With two pop-up tents, lots of items to give away, and spirited volunteers to make it all happen, a faith-based network of Westminster churches and the Westminster Police Department hosted a special event Saturday morning, June 11, to help the city’s homeless population.
The network, dubbed Love Westminster, set up their operation at the corner of Beach Boulevard and Trask Avenue, handing out new clothing, cooking burgers and hot dogs, and distributing hygiene kits to passersby. The kits, which contained items like deodorant and sunscreen, were part of a cheerful effort to give the homeless a leg up and potentially get them in front of someone who can help.
“Our goal is to get these folks signed up and start providing them resources,” said Cmdr. Kevin MacCormick. “But they have to meet us halfway. We figured if we came out here to them and set up, then it makes it a little bit easier to get them involved and off the streets.”
Love Westminster has been around for about two years. Members include about 10 churches, the Westminster Police Department, Westminster Hope Organization, and Family Resource Center. The group meets monthly.
MacCormick called Love Westminster a true partnership making one city in Orange County a better place.
“We can’t do these things by ourselves,” he said. “We need community help to fix our community.”
One of Love Westminster’s leaders is Pastor Paul Park of Free Life Community Church, a Free Methodist congregation based at Westminster High School. He said Saturday’s homeless outreach event was done in the spirit of mercy and compassion, not just evangelization.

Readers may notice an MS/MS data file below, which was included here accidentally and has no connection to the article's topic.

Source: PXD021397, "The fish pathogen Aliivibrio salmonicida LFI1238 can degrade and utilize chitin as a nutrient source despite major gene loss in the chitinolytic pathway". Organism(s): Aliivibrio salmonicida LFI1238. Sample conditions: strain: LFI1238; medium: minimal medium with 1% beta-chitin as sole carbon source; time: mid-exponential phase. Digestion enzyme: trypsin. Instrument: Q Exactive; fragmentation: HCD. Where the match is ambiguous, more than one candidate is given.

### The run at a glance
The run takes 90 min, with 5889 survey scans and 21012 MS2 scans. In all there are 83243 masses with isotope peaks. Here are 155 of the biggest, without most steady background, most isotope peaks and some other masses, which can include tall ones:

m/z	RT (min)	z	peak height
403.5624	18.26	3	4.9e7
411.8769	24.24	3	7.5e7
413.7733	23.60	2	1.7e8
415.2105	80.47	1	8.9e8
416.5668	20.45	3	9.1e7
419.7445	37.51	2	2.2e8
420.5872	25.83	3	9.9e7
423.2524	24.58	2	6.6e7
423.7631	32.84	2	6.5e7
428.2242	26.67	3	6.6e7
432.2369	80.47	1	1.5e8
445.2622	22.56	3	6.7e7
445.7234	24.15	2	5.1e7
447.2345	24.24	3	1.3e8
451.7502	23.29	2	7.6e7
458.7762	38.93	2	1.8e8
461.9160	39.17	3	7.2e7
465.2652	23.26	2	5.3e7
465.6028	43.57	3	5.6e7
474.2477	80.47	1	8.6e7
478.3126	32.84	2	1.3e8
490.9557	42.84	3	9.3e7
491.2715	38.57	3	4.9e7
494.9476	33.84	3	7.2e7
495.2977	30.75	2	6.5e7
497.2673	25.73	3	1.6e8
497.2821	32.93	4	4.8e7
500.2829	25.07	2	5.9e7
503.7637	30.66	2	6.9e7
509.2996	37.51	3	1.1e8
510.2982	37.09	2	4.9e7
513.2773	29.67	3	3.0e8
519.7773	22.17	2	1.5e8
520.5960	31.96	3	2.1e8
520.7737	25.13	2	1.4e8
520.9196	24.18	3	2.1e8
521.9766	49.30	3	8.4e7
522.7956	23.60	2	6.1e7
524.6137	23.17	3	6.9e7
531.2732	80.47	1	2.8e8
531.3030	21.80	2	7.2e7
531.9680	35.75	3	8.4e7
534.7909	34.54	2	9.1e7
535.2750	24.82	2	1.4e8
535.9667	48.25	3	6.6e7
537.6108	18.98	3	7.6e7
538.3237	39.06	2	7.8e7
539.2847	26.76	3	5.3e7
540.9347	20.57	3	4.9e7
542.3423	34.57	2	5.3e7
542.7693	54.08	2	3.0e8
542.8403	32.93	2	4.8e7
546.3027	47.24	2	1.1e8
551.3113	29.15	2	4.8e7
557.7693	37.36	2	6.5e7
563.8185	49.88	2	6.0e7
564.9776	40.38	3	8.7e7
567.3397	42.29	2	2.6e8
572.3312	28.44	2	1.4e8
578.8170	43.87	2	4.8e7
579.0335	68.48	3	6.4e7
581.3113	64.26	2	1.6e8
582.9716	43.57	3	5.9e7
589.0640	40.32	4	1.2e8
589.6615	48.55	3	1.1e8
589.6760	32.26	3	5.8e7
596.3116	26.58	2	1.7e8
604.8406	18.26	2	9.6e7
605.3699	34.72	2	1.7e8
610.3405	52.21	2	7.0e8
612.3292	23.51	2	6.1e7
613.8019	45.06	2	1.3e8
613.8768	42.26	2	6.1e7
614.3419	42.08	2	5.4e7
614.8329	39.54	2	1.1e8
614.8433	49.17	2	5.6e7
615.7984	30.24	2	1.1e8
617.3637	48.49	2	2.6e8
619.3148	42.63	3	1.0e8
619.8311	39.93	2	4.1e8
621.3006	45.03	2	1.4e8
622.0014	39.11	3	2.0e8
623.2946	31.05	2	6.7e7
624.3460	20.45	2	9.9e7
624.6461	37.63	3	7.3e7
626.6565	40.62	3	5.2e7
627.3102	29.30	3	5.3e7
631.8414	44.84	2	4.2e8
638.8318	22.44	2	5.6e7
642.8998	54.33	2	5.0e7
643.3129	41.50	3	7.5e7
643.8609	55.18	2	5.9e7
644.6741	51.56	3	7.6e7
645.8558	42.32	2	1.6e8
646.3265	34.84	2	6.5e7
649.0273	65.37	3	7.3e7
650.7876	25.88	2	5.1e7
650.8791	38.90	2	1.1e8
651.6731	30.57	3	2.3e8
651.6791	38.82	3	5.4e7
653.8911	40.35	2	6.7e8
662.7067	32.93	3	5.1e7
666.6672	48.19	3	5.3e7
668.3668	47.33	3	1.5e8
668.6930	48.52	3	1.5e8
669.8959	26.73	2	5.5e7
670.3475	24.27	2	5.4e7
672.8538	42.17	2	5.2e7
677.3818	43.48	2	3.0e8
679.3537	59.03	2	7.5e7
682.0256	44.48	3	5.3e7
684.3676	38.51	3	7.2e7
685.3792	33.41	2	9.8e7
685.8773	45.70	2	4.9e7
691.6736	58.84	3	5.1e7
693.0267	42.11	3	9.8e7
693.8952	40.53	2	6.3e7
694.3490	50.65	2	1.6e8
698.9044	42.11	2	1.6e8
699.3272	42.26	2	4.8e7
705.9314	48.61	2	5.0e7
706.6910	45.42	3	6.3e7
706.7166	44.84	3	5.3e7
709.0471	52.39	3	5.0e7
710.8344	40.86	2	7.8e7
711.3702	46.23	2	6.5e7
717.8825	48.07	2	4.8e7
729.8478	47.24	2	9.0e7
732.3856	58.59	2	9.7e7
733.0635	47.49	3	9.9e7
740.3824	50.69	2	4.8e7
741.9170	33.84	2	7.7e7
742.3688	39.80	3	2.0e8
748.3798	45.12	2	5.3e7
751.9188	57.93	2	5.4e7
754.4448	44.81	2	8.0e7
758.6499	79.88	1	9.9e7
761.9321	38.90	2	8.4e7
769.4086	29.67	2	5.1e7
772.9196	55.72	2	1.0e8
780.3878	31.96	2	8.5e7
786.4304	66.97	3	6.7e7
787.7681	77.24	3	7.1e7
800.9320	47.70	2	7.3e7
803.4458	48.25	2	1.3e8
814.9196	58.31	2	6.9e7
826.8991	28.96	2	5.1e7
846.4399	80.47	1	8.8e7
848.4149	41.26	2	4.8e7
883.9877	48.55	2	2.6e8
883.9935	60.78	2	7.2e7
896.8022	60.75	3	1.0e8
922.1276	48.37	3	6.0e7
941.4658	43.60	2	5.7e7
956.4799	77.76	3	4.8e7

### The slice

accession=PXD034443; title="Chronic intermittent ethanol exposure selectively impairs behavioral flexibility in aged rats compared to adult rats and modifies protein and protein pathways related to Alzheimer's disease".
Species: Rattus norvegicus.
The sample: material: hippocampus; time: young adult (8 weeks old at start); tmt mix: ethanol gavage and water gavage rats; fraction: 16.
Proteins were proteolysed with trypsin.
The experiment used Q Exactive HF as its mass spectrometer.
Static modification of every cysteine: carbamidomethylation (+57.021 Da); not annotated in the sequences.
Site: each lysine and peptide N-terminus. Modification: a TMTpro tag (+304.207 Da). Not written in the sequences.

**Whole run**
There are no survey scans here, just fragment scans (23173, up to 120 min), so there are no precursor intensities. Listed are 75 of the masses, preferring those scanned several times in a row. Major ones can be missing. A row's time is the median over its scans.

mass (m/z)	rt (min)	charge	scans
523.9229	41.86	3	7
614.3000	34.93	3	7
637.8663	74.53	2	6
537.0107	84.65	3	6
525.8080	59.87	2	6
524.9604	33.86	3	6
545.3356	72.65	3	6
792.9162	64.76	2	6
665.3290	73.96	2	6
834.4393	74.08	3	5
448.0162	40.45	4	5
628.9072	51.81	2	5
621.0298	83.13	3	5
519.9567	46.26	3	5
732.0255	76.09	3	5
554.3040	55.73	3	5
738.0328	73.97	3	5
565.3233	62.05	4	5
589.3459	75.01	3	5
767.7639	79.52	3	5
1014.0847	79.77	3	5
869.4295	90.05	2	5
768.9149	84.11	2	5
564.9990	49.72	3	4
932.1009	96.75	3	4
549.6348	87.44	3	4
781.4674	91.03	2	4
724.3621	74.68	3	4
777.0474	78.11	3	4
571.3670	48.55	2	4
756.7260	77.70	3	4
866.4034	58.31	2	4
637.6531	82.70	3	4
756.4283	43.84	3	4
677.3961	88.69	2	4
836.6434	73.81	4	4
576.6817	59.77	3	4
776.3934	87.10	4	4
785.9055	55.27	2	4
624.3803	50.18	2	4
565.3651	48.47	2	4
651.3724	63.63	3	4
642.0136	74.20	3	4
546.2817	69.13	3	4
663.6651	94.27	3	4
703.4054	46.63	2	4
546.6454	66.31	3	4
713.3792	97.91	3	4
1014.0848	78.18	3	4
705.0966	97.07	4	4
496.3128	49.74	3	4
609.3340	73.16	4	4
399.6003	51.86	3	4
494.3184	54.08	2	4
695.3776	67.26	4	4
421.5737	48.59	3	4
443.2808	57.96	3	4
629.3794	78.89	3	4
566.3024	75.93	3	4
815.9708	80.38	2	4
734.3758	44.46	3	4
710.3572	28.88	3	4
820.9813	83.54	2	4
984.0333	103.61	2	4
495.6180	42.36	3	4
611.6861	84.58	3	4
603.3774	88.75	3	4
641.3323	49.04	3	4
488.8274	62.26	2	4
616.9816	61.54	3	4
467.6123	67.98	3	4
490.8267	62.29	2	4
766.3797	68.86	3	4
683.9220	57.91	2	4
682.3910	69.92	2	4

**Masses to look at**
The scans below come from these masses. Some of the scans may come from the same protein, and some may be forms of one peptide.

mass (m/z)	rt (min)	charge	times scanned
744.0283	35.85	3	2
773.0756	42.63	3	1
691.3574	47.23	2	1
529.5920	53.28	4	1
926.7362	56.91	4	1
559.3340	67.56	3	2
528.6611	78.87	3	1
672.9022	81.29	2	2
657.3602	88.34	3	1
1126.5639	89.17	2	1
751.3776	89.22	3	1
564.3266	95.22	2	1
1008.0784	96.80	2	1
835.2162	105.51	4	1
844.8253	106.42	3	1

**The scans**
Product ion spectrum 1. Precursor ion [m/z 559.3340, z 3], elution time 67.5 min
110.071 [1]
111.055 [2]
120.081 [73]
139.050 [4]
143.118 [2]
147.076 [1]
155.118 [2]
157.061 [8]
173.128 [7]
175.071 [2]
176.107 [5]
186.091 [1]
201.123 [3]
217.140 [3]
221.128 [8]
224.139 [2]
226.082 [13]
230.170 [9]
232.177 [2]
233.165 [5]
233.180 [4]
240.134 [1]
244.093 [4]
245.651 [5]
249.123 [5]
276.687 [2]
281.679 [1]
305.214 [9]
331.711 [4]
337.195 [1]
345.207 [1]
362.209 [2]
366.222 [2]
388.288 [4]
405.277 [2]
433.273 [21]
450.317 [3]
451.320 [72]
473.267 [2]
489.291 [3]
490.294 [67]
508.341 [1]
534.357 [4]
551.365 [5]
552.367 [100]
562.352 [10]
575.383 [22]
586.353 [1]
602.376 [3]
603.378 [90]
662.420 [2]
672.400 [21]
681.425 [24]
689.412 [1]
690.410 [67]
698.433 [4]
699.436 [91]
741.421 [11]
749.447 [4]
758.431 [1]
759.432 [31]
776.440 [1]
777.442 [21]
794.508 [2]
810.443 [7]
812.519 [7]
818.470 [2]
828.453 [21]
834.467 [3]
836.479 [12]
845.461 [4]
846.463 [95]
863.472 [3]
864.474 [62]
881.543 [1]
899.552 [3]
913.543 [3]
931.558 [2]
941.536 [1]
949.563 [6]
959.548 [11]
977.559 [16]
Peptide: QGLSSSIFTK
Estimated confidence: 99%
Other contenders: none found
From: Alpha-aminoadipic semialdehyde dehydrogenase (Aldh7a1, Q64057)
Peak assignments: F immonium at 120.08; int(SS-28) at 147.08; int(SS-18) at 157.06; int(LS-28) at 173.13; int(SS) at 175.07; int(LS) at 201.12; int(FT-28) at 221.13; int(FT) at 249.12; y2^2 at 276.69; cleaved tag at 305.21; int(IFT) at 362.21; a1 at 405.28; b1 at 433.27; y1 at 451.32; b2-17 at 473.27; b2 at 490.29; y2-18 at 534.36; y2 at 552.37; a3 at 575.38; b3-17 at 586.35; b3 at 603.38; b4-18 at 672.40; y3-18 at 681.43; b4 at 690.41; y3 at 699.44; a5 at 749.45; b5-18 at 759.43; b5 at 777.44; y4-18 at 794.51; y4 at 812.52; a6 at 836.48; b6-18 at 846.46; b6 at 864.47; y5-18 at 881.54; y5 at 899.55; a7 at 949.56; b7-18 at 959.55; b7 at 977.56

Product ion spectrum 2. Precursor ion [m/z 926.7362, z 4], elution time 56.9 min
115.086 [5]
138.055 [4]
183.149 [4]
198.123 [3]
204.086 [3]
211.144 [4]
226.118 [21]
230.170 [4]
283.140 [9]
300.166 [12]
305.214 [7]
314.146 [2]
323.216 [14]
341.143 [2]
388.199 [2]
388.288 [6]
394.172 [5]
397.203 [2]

“We want to make sure the community knows we’re in this together,” Park said. “We can’t solve housing issues; we can’t solve some of the resources. But what we can do is be the first step, the first touch, for the homeless community to know there is a way. There is hope. That’s why we need a partner like the Police Department, to lead them to that.”
Park added that, “with all the problems going on in the world, including homelessness, we are about making sure each person feels noticed, loved, belonged and cared for. We can’t fix everyone, but what we can do is be the foundation of care, the foundation of hope.”
Pastor Pablo Peña, lead pastor of Hope Community Church, part of the Foursquare denomination, added that Love Westminster wants “to be a light everywhere we go, and part of that is shining in places that are experiencing darkness.”
Homeless Liaison Officer Roland Perez, a department veteran of seven years, aided the homeless outreach event. He said it’s an uphill battle to get people help, noting that it can take an average of 20 contacts with people like him before a homeless person gets off the streets.
“It’s all about treating them like a human being,” he said, “because that’s what they are.”